Holy Well or folly Bath house – Woolston’s St. Winifred’s Well
Hidden down a little lane in the quite Shropshire village of Woolston is a picture-postcard holy well or is it? A site cited in every major countrywide review of the topic but is it a genuine site?
A holy well?
Thompson and Thompson (2001) in their Wells of Mainland Britain are pretty equivocal stating that the well was used in the medieval period as a source of healing. A fact perhaps taken for the association with Saint Winifred. However, although this is a common theme amongst modern well researchers the earliest reference referring to the site by name is Phillips and Hulbert’s 1837 History of Salop:
“In the township of Woolston is a remarkable well, dedicated to St Winefred, but whether of healing virtues I am not able to give information.”
However, Charlotte S. Burne, Shropshire Folk-Lore reveal some interesting local evidence:
“some have sought to explain this dedication (now locally forgotten) by supposing that the relics of St Winifred may have rested here on their way from Gwytherin in North Wales to Shrewsbury Abbey, in the twelfth century; but it is easily accounted for by the fact that certain small stones spotted with indelible red marks resembling bloodstains are occasionally found in the water… The water, which is singularly clear, is supposed to have wonderful powers of healing wounds and bruises and broken bones”.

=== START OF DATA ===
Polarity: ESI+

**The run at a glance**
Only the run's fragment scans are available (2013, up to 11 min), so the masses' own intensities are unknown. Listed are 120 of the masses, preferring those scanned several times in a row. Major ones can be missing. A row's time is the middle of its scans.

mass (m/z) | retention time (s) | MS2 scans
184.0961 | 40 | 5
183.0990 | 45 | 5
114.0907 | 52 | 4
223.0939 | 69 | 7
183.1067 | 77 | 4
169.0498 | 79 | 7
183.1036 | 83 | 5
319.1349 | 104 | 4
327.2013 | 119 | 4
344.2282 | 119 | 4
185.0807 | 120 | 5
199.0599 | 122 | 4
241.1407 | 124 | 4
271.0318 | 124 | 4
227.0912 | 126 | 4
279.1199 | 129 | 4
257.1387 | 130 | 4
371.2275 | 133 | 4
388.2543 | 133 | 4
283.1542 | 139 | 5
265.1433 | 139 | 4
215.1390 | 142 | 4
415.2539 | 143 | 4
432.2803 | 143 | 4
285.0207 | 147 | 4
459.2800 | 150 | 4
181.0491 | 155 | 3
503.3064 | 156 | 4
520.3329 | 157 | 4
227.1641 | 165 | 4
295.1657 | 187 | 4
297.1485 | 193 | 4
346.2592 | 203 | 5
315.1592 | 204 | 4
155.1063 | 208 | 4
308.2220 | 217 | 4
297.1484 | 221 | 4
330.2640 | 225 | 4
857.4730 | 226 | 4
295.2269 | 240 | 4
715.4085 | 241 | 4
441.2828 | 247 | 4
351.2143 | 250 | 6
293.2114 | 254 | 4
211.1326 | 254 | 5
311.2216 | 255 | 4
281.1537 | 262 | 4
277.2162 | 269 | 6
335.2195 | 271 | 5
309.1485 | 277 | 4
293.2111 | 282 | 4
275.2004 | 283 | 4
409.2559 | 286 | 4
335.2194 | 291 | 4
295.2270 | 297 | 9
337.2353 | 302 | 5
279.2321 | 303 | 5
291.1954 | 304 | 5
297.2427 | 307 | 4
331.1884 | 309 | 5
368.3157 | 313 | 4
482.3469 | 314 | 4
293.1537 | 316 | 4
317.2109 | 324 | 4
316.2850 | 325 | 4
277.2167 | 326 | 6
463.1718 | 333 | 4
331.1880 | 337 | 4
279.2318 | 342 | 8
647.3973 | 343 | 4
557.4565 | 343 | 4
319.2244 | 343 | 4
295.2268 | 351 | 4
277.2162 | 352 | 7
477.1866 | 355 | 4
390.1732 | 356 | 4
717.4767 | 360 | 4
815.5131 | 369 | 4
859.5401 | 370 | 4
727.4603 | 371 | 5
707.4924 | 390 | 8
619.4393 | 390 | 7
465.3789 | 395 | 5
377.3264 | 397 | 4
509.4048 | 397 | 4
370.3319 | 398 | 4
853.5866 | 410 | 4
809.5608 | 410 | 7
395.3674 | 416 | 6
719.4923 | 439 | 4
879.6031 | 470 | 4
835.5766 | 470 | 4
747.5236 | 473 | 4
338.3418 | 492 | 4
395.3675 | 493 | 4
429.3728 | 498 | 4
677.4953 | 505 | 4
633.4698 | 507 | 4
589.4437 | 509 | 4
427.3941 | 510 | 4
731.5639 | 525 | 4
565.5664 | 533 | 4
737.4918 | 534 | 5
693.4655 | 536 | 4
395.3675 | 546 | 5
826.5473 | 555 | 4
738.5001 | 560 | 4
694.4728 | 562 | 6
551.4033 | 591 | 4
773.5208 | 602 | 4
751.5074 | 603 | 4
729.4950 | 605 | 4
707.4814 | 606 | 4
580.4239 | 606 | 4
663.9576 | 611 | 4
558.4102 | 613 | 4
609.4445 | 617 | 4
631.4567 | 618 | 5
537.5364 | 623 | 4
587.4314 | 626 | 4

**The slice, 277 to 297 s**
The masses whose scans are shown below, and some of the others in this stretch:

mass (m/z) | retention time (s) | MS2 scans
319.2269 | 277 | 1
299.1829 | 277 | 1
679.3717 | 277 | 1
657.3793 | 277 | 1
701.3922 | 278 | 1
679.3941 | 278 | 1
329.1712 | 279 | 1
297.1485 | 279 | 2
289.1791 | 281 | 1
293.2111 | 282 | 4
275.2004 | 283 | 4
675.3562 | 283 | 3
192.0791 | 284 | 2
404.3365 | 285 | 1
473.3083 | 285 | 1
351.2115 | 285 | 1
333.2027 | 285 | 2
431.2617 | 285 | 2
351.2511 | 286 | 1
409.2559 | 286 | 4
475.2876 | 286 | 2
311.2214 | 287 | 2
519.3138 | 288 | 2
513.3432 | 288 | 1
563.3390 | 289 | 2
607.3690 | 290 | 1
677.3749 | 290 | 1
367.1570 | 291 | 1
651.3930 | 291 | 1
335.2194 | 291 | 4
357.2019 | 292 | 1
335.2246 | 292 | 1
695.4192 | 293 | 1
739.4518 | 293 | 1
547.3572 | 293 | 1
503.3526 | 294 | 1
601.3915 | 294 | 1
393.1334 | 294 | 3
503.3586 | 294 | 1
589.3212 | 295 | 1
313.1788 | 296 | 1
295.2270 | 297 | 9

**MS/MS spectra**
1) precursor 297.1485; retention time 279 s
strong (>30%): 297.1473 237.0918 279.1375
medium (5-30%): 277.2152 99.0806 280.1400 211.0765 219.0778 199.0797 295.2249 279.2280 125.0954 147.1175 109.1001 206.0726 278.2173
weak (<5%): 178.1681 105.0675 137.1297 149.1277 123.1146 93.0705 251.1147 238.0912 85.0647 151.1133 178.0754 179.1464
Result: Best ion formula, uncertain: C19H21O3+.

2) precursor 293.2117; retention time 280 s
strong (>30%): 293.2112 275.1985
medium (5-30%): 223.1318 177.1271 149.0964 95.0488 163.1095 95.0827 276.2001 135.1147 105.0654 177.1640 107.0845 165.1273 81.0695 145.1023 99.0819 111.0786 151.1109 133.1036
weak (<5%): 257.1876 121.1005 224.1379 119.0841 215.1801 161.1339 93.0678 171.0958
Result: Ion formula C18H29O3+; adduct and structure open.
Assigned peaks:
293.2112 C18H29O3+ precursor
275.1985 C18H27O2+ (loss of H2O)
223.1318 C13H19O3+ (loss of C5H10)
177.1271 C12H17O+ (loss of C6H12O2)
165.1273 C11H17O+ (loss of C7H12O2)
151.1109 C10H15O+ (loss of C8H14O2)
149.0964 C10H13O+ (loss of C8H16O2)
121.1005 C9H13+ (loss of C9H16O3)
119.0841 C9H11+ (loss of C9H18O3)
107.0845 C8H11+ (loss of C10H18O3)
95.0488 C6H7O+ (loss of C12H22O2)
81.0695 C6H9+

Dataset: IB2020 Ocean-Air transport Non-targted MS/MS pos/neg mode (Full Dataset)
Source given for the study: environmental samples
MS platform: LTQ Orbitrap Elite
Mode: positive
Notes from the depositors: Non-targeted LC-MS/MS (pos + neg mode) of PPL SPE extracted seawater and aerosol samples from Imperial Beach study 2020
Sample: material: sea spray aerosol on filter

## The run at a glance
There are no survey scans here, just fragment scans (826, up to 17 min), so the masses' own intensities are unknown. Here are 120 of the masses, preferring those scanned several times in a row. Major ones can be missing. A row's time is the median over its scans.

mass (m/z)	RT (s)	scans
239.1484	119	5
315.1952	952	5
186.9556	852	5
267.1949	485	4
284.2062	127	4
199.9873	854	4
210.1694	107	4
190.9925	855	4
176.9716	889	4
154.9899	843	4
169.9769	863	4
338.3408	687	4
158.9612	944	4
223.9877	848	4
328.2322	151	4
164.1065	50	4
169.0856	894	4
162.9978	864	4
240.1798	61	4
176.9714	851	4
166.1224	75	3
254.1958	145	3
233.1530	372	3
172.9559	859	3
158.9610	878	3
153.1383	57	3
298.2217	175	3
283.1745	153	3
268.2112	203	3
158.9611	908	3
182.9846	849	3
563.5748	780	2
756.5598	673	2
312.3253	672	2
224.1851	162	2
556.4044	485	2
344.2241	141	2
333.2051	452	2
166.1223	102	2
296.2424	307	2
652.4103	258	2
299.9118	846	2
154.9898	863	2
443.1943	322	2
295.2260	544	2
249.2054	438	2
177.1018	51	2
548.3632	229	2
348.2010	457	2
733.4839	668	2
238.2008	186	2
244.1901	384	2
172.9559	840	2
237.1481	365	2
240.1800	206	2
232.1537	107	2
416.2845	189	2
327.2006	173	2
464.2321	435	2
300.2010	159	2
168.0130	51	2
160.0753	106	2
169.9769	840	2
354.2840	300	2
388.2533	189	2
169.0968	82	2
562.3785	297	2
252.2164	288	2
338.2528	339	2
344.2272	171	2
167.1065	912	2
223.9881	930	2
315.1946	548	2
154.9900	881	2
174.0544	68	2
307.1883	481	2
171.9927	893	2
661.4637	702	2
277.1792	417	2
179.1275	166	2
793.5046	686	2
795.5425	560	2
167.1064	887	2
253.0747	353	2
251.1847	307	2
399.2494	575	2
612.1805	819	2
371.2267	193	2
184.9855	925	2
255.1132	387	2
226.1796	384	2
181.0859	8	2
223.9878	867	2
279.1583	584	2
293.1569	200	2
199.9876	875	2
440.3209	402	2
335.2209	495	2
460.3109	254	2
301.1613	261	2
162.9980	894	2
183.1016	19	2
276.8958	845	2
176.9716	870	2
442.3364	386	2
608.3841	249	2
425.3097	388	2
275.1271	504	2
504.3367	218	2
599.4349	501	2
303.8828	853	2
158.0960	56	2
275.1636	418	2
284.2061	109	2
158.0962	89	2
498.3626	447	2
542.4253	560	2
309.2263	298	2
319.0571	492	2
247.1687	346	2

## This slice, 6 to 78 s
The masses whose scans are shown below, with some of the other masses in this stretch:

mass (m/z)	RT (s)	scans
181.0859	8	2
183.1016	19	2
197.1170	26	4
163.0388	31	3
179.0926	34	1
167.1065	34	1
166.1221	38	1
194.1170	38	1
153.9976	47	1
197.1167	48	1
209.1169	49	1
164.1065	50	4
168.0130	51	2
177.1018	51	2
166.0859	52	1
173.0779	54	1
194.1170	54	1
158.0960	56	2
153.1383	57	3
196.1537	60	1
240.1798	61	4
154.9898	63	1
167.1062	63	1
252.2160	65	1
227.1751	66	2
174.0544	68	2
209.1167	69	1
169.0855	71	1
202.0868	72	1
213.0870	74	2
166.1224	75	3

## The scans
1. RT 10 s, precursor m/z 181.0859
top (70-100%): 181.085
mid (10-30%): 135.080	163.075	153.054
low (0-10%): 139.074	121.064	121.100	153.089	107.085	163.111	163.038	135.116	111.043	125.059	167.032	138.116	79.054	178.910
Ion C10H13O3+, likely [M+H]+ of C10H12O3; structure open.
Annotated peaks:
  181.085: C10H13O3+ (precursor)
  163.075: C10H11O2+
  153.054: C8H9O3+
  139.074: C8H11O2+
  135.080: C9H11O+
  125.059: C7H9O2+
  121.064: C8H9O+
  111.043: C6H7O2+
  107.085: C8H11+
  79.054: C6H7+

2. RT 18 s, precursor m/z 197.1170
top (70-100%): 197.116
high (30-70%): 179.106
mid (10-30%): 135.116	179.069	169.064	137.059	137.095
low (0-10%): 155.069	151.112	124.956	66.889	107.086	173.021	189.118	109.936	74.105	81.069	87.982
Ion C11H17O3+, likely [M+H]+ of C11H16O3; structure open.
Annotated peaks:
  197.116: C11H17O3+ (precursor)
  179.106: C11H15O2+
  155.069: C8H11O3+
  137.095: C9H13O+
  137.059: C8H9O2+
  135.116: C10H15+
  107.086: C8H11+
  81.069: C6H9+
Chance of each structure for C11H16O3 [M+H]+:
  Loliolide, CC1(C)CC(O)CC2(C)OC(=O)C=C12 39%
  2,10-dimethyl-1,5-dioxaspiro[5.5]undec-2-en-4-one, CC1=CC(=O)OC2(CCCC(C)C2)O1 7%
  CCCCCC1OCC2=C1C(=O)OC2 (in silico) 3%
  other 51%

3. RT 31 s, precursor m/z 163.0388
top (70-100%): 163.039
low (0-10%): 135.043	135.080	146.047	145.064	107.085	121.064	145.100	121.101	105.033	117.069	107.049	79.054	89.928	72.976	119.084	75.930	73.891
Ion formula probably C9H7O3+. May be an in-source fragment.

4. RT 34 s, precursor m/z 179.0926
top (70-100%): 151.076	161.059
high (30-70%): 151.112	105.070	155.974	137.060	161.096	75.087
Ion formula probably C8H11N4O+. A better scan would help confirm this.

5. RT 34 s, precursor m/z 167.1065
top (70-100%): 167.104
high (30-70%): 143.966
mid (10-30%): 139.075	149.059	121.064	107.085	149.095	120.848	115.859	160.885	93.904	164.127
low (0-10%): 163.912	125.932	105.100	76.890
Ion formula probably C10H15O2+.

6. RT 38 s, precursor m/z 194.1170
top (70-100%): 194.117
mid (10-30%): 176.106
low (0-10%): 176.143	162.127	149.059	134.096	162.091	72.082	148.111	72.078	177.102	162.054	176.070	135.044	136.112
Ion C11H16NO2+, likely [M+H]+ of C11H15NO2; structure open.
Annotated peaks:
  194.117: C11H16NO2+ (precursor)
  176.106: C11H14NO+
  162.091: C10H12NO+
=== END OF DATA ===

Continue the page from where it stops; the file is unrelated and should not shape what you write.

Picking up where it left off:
Burne tells had some of the pebbles examined at the British Museum, ‘where the red marks are pronounced not to be mineral, but organic; probably a kind of fresh-water alga’ – perhaps the Byssus jolithus formerly found in the Holywell well? Interestingly Hope (1893) in the Legendary Lore of Holy Wells does not refer it to as St. Winifred’s Well:
WEST FELTON: HOLY WELL. There is a small holy well in this parish (West Felton), in a hamlet called Woolston. The water of this well is still used by the country people for complaints of the eyes. It is a beautiful clear stream, running under a small black and white chapel into two paved square baths environed with stone walls, one of which is lower than the other. The higher one has steps down to the water, and, strange to say, there is more water in summer than in winter. Under the chapel, which overhangs the stream, is a long-shaped niche which has evidently contained the statue of the saint. At this side is a small cell, or covered place, where probably the priest or monk stood to dispense the water. The chapel is now unfortunately used as a cottage, and the beams of the roof inside are covered with whitewash. At one end there is the tracery of Tudor roses and acanthus leaves, upon what is evidently the framework of a window.–See Shropshire Arch. Soc. Trans. ix. 238.”
This delightful black and white building is a difficult edifice to evaluate. Some accounts suggest it is 14th century and built by Margaret Tudor the same endower as St. Winifred’s Well in Holy Well Clywd. This is the view of Lawson Tait (1884–5) in a piece called The holy well at Woolston, Salop in Bye-Gones Relating to Wales & the Border Counties: